Trek Canada and be safe
Canada’s wilderness is a hiker’s paradise. Whether you are a fanatic backcountry hiker to trek Canada or you are just up to it for a one-time experience, planning well is the key to staying safe on the trails.
When hiking, you will see the beauty of nature around you and smell all the fragments in the air. You will listen to the squeak of the bald eagle soaring up high in the sky or the cry of a loon on a lonely lake.
Whether you are a fanatic backcountry hiker or you are just up to it for a one-time experience, a hiking trip will add to your travel memories.
Canada offers treasures of hiking possibilities. You can hike for days without seeing a soul. Canada’s famous National Parks, Provincial Parks, and the Crown land surrounding the parks are hiker’s heavens. Let’s hope that all the hikers who spend time in this amazing country will get appreciation and enjoyment out of it; that they will learn to respect the environment and the land.
First, decide whether it is a multi-day trek or a single-day hike you’re after, and then start with planning.
Safety On The Trail
Hikers in Canada are expected to follow the basic rules for wilderness travel for their own safety. Special websites and books cover that in detail. Here are just a few suggestions for your Trek Canada Adventure.
- Plan your hike well. Choose a trail suited to your endurance and skills, and that of your group.
- Familiarize yourself with a map and trail description.
- Leave an outline of your intended trip, location, and time to return. Leave this with someone who will respond if you are missing, in the case of an emergency.
Trek Canada In Groups
- You’re advised to travel in groups of at least three hikers if possible. In the case of an emergency, someone can get help while the other stays with the injured person.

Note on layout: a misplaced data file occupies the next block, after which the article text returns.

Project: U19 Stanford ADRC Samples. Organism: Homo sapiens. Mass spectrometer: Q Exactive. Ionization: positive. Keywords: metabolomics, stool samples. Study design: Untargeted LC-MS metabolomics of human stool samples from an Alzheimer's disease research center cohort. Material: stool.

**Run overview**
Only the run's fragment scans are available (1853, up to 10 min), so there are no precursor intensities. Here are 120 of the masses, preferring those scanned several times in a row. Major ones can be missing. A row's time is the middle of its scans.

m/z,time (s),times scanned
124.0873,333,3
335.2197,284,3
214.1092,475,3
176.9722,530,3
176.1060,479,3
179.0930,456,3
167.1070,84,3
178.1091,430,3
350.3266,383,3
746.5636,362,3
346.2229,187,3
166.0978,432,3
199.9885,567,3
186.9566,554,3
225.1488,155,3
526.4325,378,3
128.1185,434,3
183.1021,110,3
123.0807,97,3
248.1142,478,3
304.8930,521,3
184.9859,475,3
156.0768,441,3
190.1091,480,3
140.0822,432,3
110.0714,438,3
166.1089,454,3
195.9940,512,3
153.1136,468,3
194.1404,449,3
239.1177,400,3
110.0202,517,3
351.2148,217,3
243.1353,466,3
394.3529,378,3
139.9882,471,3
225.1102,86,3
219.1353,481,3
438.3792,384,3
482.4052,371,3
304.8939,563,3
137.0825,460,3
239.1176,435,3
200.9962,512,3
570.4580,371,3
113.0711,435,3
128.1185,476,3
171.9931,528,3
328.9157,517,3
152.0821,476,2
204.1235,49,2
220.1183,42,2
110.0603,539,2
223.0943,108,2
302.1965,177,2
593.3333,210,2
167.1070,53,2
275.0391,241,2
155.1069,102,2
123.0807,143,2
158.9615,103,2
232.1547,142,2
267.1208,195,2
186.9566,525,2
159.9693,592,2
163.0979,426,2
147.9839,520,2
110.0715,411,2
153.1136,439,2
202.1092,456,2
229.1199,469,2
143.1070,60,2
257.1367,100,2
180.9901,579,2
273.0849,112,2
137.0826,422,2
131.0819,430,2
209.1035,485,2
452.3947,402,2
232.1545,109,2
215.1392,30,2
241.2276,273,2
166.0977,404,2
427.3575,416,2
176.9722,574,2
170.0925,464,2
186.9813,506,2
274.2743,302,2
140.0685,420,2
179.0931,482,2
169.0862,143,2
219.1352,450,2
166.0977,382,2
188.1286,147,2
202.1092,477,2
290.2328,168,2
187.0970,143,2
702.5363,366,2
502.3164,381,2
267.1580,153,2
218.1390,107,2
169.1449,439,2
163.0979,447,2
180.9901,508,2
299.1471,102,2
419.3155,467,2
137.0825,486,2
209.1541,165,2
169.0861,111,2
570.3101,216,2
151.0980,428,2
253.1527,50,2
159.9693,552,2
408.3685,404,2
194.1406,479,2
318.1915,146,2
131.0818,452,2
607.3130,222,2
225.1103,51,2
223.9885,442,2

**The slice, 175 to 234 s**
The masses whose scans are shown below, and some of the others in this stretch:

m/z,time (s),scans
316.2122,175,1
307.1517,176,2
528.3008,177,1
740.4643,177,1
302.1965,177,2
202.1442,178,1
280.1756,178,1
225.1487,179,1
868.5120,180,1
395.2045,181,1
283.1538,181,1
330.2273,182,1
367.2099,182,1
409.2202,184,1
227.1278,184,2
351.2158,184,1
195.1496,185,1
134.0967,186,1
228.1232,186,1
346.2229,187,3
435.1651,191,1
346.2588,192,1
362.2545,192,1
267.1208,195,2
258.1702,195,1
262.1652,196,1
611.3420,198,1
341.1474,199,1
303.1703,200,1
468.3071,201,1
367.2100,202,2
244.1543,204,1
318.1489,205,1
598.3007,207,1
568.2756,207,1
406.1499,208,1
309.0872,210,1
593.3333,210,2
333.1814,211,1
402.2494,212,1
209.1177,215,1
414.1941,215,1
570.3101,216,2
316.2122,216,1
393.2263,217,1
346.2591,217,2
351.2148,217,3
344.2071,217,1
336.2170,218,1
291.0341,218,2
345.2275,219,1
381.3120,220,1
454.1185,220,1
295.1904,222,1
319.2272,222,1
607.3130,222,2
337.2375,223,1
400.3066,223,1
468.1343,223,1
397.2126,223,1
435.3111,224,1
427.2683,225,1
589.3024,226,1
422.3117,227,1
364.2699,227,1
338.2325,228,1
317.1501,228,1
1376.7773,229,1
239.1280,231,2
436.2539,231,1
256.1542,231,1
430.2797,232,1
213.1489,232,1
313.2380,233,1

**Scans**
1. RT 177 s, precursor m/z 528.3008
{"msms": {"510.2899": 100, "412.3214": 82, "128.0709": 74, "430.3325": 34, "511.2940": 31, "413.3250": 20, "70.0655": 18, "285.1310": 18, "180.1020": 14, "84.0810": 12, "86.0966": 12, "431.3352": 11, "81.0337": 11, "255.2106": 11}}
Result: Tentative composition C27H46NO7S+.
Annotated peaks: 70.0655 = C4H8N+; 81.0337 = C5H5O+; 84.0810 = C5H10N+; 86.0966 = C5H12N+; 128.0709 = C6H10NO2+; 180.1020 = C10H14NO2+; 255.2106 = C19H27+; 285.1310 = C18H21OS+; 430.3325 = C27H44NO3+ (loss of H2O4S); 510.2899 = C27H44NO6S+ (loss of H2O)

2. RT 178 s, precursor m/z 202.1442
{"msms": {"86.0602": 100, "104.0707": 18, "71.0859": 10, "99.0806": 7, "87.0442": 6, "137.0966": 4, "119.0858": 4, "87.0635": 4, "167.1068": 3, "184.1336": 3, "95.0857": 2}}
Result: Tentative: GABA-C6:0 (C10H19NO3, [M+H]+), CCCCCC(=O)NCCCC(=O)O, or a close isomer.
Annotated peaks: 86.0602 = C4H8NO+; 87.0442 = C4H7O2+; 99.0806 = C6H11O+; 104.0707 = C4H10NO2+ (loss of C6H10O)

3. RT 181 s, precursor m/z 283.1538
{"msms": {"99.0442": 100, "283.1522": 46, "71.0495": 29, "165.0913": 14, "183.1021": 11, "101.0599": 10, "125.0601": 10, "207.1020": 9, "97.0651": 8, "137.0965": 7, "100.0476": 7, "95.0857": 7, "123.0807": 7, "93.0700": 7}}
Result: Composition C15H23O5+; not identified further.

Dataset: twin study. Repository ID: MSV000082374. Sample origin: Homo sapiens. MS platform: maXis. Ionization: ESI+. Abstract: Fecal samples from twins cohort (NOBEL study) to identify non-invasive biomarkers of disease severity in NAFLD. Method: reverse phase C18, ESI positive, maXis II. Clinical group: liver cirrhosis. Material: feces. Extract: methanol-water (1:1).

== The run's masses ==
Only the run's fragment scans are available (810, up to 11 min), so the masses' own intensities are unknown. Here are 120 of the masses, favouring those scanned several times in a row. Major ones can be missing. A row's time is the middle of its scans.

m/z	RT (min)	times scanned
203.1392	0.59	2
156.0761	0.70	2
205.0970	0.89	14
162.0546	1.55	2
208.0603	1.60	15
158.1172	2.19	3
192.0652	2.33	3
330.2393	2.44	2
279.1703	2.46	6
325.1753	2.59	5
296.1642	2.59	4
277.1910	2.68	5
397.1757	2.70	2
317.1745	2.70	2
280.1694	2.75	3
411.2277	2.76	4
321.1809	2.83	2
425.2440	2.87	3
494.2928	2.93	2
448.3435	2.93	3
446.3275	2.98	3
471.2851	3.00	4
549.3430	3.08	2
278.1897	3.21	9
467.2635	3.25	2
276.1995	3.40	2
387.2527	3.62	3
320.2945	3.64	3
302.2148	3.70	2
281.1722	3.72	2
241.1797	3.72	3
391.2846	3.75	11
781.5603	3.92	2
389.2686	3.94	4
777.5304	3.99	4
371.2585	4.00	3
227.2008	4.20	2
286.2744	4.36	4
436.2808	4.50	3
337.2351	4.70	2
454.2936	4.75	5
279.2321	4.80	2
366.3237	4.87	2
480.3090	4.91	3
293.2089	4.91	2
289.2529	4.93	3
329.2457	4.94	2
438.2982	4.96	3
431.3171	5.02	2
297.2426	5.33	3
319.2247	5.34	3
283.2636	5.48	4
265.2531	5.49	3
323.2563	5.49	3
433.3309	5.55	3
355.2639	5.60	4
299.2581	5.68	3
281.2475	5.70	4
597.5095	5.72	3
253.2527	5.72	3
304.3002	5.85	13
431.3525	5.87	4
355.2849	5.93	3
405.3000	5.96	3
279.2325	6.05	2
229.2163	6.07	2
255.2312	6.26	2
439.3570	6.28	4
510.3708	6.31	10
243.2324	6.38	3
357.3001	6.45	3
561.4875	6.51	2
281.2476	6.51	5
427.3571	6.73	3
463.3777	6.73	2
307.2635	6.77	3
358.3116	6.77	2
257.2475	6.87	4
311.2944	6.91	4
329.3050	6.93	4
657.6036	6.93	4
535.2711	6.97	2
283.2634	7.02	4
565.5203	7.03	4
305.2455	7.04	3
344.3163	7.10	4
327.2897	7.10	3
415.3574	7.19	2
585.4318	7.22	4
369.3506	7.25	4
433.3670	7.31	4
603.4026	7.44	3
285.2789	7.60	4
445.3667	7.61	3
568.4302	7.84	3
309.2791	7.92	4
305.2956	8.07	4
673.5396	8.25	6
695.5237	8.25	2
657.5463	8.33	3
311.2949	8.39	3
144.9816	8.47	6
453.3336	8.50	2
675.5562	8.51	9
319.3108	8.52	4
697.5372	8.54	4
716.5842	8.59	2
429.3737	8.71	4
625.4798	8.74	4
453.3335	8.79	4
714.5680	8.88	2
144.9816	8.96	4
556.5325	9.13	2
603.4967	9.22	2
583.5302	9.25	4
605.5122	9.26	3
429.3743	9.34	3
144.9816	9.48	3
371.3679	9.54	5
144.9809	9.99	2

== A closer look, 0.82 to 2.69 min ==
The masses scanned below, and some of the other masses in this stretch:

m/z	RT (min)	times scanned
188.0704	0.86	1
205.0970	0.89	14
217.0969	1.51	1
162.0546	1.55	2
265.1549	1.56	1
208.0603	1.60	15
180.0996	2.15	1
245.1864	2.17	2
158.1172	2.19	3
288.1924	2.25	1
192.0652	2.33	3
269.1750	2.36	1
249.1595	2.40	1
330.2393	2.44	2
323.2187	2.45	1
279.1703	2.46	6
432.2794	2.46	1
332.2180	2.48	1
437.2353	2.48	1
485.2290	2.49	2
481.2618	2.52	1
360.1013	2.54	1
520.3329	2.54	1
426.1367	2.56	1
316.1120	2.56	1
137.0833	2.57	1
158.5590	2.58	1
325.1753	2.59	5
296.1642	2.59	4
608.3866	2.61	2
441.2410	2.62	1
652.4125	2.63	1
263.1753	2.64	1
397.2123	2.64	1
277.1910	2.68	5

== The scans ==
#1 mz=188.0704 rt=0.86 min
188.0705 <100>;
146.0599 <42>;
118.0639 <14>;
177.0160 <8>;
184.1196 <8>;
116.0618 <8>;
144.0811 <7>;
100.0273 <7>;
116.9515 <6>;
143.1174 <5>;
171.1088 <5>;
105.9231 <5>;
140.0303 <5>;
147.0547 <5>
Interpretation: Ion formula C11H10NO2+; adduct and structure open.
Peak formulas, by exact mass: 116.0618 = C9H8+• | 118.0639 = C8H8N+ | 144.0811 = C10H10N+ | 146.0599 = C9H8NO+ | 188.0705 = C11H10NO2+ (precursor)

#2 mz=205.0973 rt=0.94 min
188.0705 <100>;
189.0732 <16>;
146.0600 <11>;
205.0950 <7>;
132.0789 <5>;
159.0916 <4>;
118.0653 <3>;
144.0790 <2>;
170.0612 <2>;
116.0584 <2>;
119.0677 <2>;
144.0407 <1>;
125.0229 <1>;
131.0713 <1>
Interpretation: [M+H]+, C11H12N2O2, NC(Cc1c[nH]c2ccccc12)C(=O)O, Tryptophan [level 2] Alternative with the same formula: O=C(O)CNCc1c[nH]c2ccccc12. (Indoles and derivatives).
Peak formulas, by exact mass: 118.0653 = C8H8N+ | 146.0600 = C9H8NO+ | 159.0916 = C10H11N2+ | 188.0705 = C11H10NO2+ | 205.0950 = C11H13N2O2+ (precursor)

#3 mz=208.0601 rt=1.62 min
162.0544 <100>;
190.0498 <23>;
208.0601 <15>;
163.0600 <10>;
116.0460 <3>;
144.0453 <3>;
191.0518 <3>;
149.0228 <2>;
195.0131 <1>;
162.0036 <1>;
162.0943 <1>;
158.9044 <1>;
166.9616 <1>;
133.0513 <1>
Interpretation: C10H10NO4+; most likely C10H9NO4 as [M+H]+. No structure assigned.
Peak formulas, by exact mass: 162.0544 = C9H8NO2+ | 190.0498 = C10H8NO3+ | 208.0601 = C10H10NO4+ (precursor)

- Remember, a group is only as strong as the weakest member!
- Make sure that everyone is emotionally and physically prepared for your chosen hike.
- Find out whether you need a 4WD to access the trailhead.
- Whether you’re hiking in British Columbia or in the Yukon or in any other province, it’s a good idea to have a car with good clearance. The chance is that you will come across washouts and rough gravel roads with big rocks and potholes along the way.
- Access to the trailhead is often an old forestry road (skid road).
- Most of the official trails have an outhouse at the trailhead and a picnic table.
- If you have a hiking book about the particular trail, it will prescribe the way from the main road to the trailhead, using the car km dial.
- Keep track of where you are by looking at natural landmarks, trail signs, maps, and compass.
- Be sure to keep track of time when in the higher alpine. Distances can be deceptive.
- Be prepared for sudden weather changes.
- Don’t abandon a set of trails to take a shortcut or detour – this can be risky!
- Carry enough food and water for the trip. Hiking is strenuous and uses lots of energy.
- Bring extra food in case you are out longer than planned.
- Carry a good amount of water. To rely on natural water sources can be might be a bad idea.
Backcountry Hiking in Canada – what hazards can you expect
- Inform yourself about safe wilderness travel. There are many great books available on that subject.
- The consequences of having an accident in the mountains can easily become serious.
- Hiking in the backcountry can be treacherous because of the rugged terrain and harsh climate.
- Temperatures can vary from brutally hot to extreme cold.
- Hypothermia and dehydration are serious. Assistance can take a long time to arrive.
So, if you decide to trek Canada’s wilderness, be prepared!
- Being lost at some time is inevitable for those who hike often in the mountains. Most times you can call it temporarily misplaced.
- Before leaving for the wilderness, know the route.
- Carry a map and compass and know how to read them
- Small first aid and survival kit
- Adequate water
- Enough food high in calories
- The topographical map of the area and compass are the orientation tools.
- A GPS if you know how to use it and spare batteries
- Fire-making equipment is a lifesaver – Waterproof matches, lighter or flinch in a waterproof bag.
- A large plastic garbage bag can be used as an emergency as a waterproof shelter.
- Bear spray
- Consider downloading my recommended Canadian camping apps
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